This is detrimental behavior to feed to our young girls especially. To teach the youth to perform merely the obligatory aspects of Islam is theft. We must not teach let alone act upon Islam in such rigid, violent manners. Our Lord is nothing less of the Most Merciful, so why does our own practice not reflect that? It’s so easy to feel alone in today’s age as a Muslim woman. Not only are there a number of stereotypes that work against us, but standards are being lowered while expectations are being raised. This faulty and imaginary definition of the picture perfect Muslim woman does not exist. It only hinders us on a global level from striving to be better as it’s counterproductive in its messaging towards us.

I’m not “too” anything. I’m just enough.

What I don’t think I will ever truly understand is why do they want so badly to deny us of our basic humanity? It’s as if Muslim women can be nothing more than an object of ultimate obedience. Sorry, but I’m not a dog. Our predecessors were genuinely liberated by Islam and empowered by Allah (SWT). Strength and valor was a result of their practice and dedication to the deen. Because of their true belief and following of Prophet Muhammad (PBUH) and Allah (SWT), were they able to grow and live fulfilling lives. This is the very reason why we need to go back to our own roots now more than ever. We need to change our cultural narratives and stop hiding behind the comfort of these norms that seem so “set in stone.” When we look back at the powerful people who carried out Islam in the best of ways, we will then be able to thrive in this dunya just like they did. Honestly, without us looking back at our own history, it becomes so much easier to fall victim to cultural restraints, thus being overcome with the sense of a distorted identity. That is how we become brainwashed and manipulated. It sounds lame, but knowledge truly is power.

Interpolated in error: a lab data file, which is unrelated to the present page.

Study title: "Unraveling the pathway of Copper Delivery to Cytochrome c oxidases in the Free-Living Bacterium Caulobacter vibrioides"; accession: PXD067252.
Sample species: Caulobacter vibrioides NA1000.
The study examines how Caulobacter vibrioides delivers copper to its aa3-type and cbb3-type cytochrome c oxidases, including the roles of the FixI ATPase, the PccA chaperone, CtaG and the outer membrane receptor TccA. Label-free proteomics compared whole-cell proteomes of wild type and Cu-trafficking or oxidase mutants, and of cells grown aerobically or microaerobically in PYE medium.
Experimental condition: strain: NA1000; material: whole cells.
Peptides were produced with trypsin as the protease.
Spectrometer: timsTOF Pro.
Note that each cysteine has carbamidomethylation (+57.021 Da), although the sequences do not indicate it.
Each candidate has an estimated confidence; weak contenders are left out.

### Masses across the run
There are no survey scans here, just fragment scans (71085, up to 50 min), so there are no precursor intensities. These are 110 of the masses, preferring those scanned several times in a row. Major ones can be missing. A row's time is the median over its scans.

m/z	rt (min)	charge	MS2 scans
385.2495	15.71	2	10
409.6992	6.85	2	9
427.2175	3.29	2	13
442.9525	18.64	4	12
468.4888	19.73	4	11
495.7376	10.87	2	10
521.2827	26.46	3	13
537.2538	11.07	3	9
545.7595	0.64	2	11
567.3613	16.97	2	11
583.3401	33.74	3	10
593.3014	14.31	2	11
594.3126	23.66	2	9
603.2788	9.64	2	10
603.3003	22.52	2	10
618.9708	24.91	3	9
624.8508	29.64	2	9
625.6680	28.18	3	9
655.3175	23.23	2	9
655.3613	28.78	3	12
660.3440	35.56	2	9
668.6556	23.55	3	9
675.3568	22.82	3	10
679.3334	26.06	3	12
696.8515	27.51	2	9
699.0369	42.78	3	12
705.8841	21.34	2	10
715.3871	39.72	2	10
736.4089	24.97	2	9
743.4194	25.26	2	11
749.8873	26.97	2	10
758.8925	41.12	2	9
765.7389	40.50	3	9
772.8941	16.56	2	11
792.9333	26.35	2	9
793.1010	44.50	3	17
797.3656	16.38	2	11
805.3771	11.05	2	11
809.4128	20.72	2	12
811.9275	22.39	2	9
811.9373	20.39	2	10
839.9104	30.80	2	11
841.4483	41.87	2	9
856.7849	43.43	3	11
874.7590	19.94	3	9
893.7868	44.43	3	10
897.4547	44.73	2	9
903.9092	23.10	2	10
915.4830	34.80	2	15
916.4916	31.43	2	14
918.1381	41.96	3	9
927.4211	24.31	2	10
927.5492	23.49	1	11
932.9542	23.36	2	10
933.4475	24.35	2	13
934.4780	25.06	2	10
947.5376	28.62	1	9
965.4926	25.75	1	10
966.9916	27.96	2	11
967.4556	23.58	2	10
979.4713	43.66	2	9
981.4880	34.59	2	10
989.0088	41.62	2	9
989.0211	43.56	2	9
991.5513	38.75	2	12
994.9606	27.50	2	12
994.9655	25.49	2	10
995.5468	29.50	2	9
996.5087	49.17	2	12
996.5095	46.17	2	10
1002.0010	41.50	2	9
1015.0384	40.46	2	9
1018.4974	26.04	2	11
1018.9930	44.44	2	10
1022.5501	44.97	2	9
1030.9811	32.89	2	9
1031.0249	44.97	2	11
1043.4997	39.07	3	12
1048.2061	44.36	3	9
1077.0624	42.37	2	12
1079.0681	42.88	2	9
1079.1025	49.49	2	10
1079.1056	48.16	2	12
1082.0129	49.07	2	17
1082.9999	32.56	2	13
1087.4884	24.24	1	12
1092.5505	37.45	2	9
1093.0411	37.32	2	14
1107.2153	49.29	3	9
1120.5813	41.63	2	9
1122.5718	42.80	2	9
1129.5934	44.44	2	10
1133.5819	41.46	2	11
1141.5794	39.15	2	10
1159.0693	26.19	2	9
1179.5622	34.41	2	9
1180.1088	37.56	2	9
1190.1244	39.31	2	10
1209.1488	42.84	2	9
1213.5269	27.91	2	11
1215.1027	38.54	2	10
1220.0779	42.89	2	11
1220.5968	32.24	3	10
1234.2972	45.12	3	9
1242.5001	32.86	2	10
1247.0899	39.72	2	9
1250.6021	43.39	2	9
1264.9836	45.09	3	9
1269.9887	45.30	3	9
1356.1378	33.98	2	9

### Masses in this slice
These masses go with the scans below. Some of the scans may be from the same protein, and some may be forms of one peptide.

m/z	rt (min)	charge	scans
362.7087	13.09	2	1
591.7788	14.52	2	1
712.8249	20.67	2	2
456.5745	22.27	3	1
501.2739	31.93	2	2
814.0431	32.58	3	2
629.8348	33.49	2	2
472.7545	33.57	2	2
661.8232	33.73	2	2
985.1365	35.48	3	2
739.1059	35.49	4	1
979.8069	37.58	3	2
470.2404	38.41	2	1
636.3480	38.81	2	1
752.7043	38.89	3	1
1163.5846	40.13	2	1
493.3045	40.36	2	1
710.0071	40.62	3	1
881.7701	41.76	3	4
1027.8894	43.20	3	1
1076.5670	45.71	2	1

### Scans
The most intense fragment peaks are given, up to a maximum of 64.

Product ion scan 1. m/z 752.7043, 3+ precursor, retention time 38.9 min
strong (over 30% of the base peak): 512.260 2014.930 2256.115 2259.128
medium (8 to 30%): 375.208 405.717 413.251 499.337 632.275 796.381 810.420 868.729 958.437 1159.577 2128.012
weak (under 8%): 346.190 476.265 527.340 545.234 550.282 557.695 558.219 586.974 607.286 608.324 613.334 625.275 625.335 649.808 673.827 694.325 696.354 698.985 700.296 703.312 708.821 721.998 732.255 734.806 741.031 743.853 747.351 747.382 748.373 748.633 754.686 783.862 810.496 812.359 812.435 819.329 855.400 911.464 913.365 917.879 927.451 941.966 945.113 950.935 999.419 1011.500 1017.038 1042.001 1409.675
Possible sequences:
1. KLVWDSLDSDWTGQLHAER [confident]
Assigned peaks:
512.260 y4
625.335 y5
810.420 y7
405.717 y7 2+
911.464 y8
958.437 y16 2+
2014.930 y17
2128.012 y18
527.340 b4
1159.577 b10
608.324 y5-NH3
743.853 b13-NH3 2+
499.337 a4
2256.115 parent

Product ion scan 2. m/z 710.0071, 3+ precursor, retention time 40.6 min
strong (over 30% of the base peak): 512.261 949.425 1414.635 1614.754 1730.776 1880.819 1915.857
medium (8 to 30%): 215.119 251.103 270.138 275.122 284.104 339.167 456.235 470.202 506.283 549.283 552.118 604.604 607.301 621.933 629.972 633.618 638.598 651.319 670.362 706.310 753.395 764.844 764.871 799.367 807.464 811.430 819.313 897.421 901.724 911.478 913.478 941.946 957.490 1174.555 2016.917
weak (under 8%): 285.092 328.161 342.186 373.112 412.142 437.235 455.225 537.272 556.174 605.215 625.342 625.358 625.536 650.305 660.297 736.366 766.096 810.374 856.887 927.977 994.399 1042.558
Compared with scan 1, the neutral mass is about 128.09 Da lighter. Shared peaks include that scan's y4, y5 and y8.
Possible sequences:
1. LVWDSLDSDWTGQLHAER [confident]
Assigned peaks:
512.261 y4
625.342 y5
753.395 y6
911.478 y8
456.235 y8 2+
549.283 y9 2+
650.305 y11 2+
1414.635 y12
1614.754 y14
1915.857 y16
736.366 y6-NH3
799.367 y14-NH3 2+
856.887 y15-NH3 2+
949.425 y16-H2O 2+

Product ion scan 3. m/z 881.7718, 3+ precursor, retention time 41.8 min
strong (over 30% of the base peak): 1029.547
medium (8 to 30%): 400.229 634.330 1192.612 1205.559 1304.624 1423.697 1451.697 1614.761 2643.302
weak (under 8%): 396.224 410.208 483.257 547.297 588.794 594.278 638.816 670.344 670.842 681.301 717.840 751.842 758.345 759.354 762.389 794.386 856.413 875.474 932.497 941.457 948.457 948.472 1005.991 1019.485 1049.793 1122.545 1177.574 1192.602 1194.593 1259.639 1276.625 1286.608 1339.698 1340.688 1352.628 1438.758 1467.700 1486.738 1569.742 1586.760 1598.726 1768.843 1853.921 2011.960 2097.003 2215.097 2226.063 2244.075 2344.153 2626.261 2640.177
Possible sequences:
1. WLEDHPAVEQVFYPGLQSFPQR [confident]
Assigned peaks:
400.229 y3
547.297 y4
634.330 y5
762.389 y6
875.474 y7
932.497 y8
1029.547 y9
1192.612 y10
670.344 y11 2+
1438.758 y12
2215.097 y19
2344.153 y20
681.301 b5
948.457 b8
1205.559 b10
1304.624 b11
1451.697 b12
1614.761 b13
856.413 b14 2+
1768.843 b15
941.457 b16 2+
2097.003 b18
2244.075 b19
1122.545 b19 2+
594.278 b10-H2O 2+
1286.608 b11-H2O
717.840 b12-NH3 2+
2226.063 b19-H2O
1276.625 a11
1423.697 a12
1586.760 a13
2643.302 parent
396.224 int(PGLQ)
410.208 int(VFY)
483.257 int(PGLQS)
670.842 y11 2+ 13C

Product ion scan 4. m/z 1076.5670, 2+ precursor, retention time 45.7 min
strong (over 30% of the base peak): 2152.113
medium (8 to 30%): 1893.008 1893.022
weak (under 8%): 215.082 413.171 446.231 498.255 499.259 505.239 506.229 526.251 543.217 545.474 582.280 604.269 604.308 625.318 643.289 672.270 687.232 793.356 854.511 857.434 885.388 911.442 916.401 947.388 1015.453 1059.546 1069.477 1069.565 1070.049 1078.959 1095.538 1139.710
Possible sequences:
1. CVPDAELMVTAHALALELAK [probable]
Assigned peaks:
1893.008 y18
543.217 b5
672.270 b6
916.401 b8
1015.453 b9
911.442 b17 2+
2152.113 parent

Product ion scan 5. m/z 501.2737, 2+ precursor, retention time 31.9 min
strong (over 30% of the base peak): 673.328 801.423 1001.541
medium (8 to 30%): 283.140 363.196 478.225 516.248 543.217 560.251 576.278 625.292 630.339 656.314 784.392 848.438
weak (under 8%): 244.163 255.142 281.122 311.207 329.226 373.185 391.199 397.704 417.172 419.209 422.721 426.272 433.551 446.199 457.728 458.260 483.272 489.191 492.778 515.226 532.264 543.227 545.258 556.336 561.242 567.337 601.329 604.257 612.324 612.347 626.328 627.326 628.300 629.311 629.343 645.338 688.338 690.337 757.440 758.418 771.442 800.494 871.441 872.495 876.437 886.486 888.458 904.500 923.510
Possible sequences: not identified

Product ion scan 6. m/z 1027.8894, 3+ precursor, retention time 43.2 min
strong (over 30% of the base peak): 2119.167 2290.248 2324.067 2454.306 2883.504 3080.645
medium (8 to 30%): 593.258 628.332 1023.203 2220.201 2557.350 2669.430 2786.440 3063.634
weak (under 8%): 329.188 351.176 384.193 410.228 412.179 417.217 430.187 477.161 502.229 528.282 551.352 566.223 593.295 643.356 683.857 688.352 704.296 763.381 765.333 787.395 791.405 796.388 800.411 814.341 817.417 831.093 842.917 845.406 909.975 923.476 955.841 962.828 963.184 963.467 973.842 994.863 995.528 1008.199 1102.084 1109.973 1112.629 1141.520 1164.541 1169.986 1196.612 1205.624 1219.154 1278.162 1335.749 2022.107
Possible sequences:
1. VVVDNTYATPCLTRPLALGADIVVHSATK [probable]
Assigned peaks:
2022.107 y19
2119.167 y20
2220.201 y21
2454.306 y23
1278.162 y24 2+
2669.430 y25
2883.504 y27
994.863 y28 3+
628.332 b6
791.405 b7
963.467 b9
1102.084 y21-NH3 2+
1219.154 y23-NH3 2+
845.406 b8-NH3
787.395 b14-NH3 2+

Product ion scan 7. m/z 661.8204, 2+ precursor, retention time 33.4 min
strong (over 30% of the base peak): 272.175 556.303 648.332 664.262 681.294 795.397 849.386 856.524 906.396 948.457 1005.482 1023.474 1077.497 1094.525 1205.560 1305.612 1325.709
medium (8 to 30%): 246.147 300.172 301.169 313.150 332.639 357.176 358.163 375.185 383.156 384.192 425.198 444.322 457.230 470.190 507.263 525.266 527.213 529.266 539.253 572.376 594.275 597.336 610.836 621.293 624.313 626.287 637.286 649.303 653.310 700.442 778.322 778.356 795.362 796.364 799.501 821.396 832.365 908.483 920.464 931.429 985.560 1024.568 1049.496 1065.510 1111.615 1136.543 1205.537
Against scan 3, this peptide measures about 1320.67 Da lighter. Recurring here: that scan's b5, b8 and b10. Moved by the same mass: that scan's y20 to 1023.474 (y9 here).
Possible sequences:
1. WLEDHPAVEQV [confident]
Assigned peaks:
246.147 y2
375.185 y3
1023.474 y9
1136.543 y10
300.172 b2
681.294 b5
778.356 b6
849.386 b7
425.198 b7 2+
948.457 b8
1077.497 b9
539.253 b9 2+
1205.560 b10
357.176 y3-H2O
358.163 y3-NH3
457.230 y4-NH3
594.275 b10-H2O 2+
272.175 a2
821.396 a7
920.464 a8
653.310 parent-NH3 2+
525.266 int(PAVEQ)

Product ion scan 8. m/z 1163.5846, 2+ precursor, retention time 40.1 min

Why do they want so badly to deny us of our basic humanity?

If you’re conflicted about how you can live Islam in a way so that your character genuinely speaks to it, seek out knowledge. Seeking out self-knowledge will always bring you to your authentic character. When you become self-assured in your identity as a Muslim woman, that vibe will manifest in all areas of your life. Always remember, “perfection” is not a part of our duties as Muslims. We can only strive to do our best, ask Allah (SWT) for His Mercy and Forgiveness, and try again.